Citrus Energy, a social enterprise that is based in Ardrossan and operates in my constituency, Cunninghame South, exists to help domestic and commercial energy consumers make genuine savings on gas and electricity costs, by offering impartial advice and support. In advance of today’s debate, deputy operations manager Margaret Corrigan told me:

“Since December when we were authorised to use the scheme we have had 40 vouchers for £49 issued to clients. We have found this invaluable for our vulnerable customers”.

Mrs Rennie is one of the people who Citrus Energy was able to help through the Scottish Power voucher scheme. She suffers from pernicious anaemia and asthma. She had been working part-time, on a zero-hours contract, but she is on universal credit and her working hours had interfered with her universal credit payment. She had no money whatever for gas and electricity and she was desperate. The voucher was—in her own words—“a godsend”.

Mrs Rennie’s case highlights how benefit sanctions and universal credit are major factors in people needing to use food banks and facing fuel poverty in the first place. The damage that universal credit continues to cause is indisputable, and its roll-out should be halted immediately.

I want to talk about the importance of ensuring that energy companies engage with the widest possible range of partner agencies to deliver support to vulnerable customers. Scottish Power’s current partner agencies include food banks and citizens advice bureaux as well as community energy projects such as Citrus Energy.

Citrus Energy is authorised to administer Scottish Power’s voucher scheme. However, suppliers such as British Gas, npower and E.ON, which run various support schemes, do not currently authorise Citrus Energy to act as agents and obtain vouchers or phone and register on their customers’ behalf. Citrus Energy highlighted to me a growing issue of suppliers recognising only citizens advice bureaux in the context of fuel poverty and pointed out that not all clients in all areas can readily access CABx.

Citrus Energy has no other means of sourcing credit for non-Scottish Power customers, so it has had to negotiate with other suppliers for advance credit to allow clients to have heating and light. However, the loan is repayable by the client. In addition, energy suppliers might not advance enough credit to see the household through until the next benefit payment. What is more, suppliers often have a policy of issuing only one loan in a 12-month period—although Citrus Energy has managed to secure more credit for very vulnerable customers.

The loan approach flies in the face of what Citrus Energy is trying to achieve—to support people to get out of debt and to budget for their energy—and instead results in clients owing money just to be able to have heating and light. Therefore, the importance of ensuring that the widest possible range of organisations are authorised to administer support schemes is something to keep in mind as the campaign continues. In my constituency, I intend to look into how we can expand the provision of energy support schemes so that they are accessible to as many people as possible.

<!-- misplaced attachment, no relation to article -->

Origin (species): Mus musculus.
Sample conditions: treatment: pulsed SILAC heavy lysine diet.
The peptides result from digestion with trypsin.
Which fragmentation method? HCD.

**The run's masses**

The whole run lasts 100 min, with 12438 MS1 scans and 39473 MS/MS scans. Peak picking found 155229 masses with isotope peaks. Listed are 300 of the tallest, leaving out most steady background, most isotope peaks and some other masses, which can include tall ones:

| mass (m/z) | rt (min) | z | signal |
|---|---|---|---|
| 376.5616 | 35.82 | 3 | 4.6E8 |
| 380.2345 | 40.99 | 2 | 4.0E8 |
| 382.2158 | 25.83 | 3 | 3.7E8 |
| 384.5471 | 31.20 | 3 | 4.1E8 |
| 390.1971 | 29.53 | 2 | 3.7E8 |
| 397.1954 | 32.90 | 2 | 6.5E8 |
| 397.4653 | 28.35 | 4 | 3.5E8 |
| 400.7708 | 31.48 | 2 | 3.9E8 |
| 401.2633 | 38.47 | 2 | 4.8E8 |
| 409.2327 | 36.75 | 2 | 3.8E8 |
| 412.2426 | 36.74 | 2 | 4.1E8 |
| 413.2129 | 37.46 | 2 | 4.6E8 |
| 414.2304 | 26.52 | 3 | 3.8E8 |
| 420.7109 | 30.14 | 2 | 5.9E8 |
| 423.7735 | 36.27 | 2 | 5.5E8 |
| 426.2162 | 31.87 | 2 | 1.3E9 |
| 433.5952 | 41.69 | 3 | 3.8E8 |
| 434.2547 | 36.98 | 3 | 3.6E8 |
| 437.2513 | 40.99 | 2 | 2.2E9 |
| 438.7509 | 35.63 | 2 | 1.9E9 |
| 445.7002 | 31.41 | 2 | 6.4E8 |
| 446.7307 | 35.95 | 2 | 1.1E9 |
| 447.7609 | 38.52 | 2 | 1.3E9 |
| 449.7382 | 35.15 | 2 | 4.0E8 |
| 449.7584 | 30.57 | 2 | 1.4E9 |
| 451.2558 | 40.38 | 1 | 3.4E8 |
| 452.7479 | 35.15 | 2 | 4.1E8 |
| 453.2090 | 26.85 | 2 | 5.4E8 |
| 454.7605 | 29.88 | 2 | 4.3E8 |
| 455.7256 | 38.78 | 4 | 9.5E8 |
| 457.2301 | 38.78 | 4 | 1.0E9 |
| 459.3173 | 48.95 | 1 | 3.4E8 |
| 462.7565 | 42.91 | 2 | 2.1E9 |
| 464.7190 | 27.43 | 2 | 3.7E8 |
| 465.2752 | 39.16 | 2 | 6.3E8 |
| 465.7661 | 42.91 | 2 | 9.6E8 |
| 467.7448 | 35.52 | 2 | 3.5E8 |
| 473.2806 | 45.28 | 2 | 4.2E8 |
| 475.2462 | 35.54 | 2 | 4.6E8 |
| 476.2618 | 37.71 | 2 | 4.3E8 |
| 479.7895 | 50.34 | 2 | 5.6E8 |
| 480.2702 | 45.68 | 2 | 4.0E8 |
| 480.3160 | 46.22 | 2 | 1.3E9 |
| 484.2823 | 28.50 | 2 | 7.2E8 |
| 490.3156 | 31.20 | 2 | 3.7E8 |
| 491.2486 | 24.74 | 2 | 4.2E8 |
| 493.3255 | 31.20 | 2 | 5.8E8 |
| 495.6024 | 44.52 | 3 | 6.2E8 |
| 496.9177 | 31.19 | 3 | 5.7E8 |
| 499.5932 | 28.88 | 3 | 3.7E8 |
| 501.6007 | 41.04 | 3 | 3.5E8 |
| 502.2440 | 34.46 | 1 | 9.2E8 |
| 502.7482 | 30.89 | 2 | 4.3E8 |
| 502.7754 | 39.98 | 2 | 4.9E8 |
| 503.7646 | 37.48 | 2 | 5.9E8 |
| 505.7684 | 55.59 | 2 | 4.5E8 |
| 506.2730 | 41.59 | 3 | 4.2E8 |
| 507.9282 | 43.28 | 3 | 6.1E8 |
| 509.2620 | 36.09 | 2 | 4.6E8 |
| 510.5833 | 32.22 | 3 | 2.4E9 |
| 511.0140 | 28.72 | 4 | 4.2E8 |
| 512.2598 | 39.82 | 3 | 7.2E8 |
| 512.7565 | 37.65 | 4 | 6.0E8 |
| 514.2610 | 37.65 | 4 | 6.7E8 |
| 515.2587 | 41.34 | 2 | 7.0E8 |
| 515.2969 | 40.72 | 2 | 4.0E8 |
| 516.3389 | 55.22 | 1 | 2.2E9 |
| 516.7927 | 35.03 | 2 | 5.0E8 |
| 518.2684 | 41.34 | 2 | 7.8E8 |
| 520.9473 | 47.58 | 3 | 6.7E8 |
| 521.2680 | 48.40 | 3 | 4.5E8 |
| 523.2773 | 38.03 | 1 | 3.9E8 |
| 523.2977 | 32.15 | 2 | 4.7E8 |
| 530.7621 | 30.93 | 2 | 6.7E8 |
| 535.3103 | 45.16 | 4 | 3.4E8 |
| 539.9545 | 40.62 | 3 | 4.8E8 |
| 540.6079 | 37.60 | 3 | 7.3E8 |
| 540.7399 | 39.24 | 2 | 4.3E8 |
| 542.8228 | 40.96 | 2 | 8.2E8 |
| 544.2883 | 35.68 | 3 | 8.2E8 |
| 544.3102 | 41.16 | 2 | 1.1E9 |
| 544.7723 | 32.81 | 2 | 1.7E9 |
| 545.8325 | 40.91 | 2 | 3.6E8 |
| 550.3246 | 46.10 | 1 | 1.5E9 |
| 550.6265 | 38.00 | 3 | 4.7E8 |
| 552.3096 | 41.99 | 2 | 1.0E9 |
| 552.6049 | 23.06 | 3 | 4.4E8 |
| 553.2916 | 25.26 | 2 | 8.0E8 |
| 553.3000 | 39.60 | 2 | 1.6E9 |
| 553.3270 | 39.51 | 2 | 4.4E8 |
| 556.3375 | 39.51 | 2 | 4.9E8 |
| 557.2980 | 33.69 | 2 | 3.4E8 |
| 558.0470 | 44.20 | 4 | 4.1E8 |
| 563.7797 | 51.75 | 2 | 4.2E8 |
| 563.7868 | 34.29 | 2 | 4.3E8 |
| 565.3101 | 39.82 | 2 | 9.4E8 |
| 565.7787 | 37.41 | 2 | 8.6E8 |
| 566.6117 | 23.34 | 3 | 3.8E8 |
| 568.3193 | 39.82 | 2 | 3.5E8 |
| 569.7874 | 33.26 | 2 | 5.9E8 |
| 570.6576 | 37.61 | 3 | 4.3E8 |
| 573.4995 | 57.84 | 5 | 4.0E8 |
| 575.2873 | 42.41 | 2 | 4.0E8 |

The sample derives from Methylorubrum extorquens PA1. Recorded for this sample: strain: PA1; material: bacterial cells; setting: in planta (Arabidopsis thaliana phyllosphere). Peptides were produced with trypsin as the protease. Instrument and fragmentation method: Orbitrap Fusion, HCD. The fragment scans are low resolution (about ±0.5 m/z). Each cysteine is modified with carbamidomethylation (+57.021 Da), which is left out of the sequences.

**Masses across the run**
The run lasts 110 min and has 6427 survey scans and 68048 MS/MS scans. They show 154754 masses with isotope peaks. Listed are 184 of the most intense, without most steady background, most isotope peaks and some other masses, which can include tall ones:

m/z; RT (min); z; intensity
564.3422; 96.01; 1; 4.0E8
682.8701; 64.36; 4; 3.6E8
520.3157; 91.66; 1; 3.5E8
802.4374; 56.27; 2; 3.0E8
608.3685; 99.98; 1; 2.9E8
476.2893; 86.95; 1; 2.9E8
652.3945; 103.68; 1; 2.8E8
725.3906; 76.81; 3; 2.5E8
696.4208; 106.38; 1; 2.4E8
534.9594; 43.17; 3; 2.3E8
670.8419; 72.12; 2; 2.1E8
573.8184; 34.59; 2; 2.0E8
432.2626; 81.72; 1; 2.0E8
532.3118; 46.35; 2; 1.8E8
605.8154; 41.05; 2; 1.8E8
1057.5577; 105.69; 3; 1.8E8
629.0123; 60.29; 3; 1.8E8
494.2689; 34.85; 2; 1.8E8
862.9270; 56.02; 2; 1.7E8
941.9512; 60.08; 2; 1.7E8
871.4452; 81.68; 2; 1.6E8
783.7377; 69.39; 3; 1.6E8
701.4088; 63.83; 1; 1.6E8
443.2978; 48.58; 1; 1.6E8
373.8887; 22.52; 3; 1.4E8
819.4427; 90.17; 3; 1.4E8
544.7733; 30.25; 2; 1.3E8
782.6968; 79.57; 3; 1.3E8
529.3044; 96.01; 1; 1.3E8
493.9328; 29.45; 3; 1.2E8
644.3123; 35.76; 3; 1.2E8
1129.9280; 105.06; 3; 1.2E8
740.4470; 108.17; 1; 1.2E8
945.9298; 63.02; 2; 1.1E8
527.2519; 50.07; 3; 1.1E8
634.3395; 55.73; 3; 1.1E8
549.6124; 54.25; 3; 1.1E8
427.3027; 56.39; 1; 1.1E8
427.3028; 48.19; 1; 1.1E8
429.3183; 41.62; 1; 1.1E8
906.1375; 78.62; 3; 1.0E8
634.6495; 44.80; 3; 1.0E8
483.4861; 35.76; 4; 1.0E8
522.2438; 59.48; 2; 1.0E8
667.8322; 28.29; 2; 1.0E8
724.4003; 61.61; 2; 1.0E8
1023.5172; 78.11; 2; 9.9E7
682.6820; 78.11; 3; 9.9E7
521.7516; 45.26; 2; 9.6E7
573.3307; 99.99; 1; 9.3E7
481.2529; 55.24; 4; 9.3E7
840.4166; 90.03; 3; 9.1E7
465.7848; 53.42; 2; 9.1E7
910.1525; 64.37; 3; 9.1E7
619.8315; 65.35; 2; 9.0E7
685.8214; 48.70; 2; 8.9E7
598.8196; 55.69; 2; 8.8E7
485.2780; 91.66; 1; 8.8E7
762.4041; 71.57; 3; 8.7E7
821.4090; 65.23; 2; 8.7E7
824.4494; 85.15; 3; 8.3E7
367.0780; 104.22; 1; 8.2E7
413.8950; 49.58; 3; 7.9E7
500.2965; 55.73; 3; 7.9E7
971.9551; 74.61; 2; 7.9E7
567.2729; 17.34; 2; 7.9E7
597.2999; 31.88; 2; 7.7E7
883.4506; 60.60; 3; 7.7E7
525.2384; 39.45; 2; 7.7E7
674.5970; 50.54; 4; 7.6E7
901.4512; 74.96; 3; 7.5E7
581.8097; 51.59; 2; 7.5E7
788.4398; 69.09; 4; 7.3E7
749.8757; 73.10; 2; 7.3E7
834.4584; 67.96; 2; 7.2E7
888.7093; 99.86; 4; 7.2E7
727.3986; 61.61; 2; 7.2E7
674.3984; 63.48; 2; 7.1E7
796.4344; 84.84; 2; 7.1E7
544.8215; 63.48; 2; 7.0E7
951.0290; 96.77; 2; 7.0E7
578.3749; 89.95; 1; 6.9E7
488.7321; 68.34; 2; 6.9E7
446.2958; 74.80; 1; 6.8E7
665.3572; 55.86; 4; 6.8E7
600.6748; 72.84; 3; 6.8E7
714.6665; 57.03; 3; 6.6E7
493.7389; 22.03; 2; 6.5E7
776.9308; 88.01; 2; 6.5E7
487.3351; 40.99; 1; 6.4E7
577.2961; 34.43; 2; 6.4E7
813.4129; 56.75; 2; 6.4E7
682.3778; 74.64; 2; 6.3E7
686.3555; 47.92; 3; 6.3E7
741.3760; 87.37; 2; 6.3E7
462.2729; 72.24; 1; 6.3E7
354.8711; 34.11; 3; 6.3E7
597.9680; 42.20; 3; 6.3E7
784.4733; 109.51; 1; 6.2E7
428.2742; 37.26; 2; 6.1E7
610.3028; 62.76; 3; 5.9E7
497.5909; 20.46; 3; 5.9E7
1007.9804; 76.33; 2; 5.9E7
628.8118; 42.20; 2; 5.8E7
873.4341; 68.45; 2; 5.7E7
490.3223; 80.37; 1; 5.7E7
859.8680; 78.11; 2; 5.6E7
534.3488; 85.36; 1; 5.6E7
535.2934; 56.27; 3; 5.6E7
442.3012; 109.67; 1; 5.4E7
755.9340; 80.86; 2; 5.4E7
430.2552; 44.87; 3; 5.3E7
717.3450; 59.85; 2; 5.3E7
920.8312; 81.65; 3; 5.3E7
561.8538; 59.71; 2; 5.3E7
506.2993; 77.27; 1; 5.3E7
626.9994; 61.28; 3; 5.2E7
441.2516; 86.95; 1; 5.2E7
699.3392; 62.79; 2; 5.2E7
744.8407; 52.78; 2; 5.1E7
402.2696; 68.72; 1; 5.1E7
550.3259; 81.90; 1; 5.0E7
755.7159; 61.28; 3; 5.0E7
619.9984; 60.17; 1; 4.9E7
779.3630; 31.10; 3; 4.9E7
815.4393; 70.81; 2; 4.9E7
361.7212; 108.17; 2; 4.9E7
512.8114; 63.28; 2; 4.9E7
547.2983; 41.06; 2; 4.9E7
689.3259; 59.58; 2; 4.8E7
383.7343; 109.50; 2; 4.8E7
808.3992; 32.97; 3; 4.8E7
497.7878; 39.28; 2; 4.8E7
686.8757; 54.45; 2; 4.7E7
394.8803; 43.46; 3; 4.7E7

Against the backdrop of the damaging roll-out of universal credit and destructive and punitive sanctions, it is a regrettable reality that fuel poverty and reliance on food banks are everyday threats for many of my constituents. I commend Scottish Power and npower for the social responsibility that they demonstrate in their schemes and I add my voice to the calls for other companies to do the same.


The Minister for Local Government and Housing (Kevin Stewart)

I am grateful to Christina McKelvie for raising this important issue and I thank all members for their speeches. I also welcome Isobel Graham and the volunteers to the public gallery; they are most welcome.

I welcome, too, the tireless work of Christina McKelvie, who, alongside Councillor Julia Marrs, gained Scottish Power’s support to pilot the quick credit voucher scheme and ensure that it was set up for her constituents in South Lanarkshire.

I also pay tribute to Frank Field, as Pauline McNeill has done, for the similar work that he has done south of the border. I know from talking to Ms McKelvie that she also has respect for the manner in which he has conducted himself on the issue.

As we have heard, the project offers those using food banks a credit voucher to help with energy costs. I am sure that members join me in thanking Ms McKelvie for her continued campaigning and will press other energy companies to follow suit.

Initiatives such as these help those on the lowest of incomes, who often have to make choices between heating and eating, as Kate Forbes and others have said. It is a positive step, but we must not forget that such schemes are necessary only because the UK Government’s punitive welfare reforms take money out of the pockets and food out of the mouths of some of the most vulnerable people in our society.

No one should be hungry and cold and have to rely on emergency help. I hope that, at some point, the UK Tory Government will see sense and do a U-turn on its welfare reform austerity agenda and on the social security cuts of which we have seen far too many in recent years.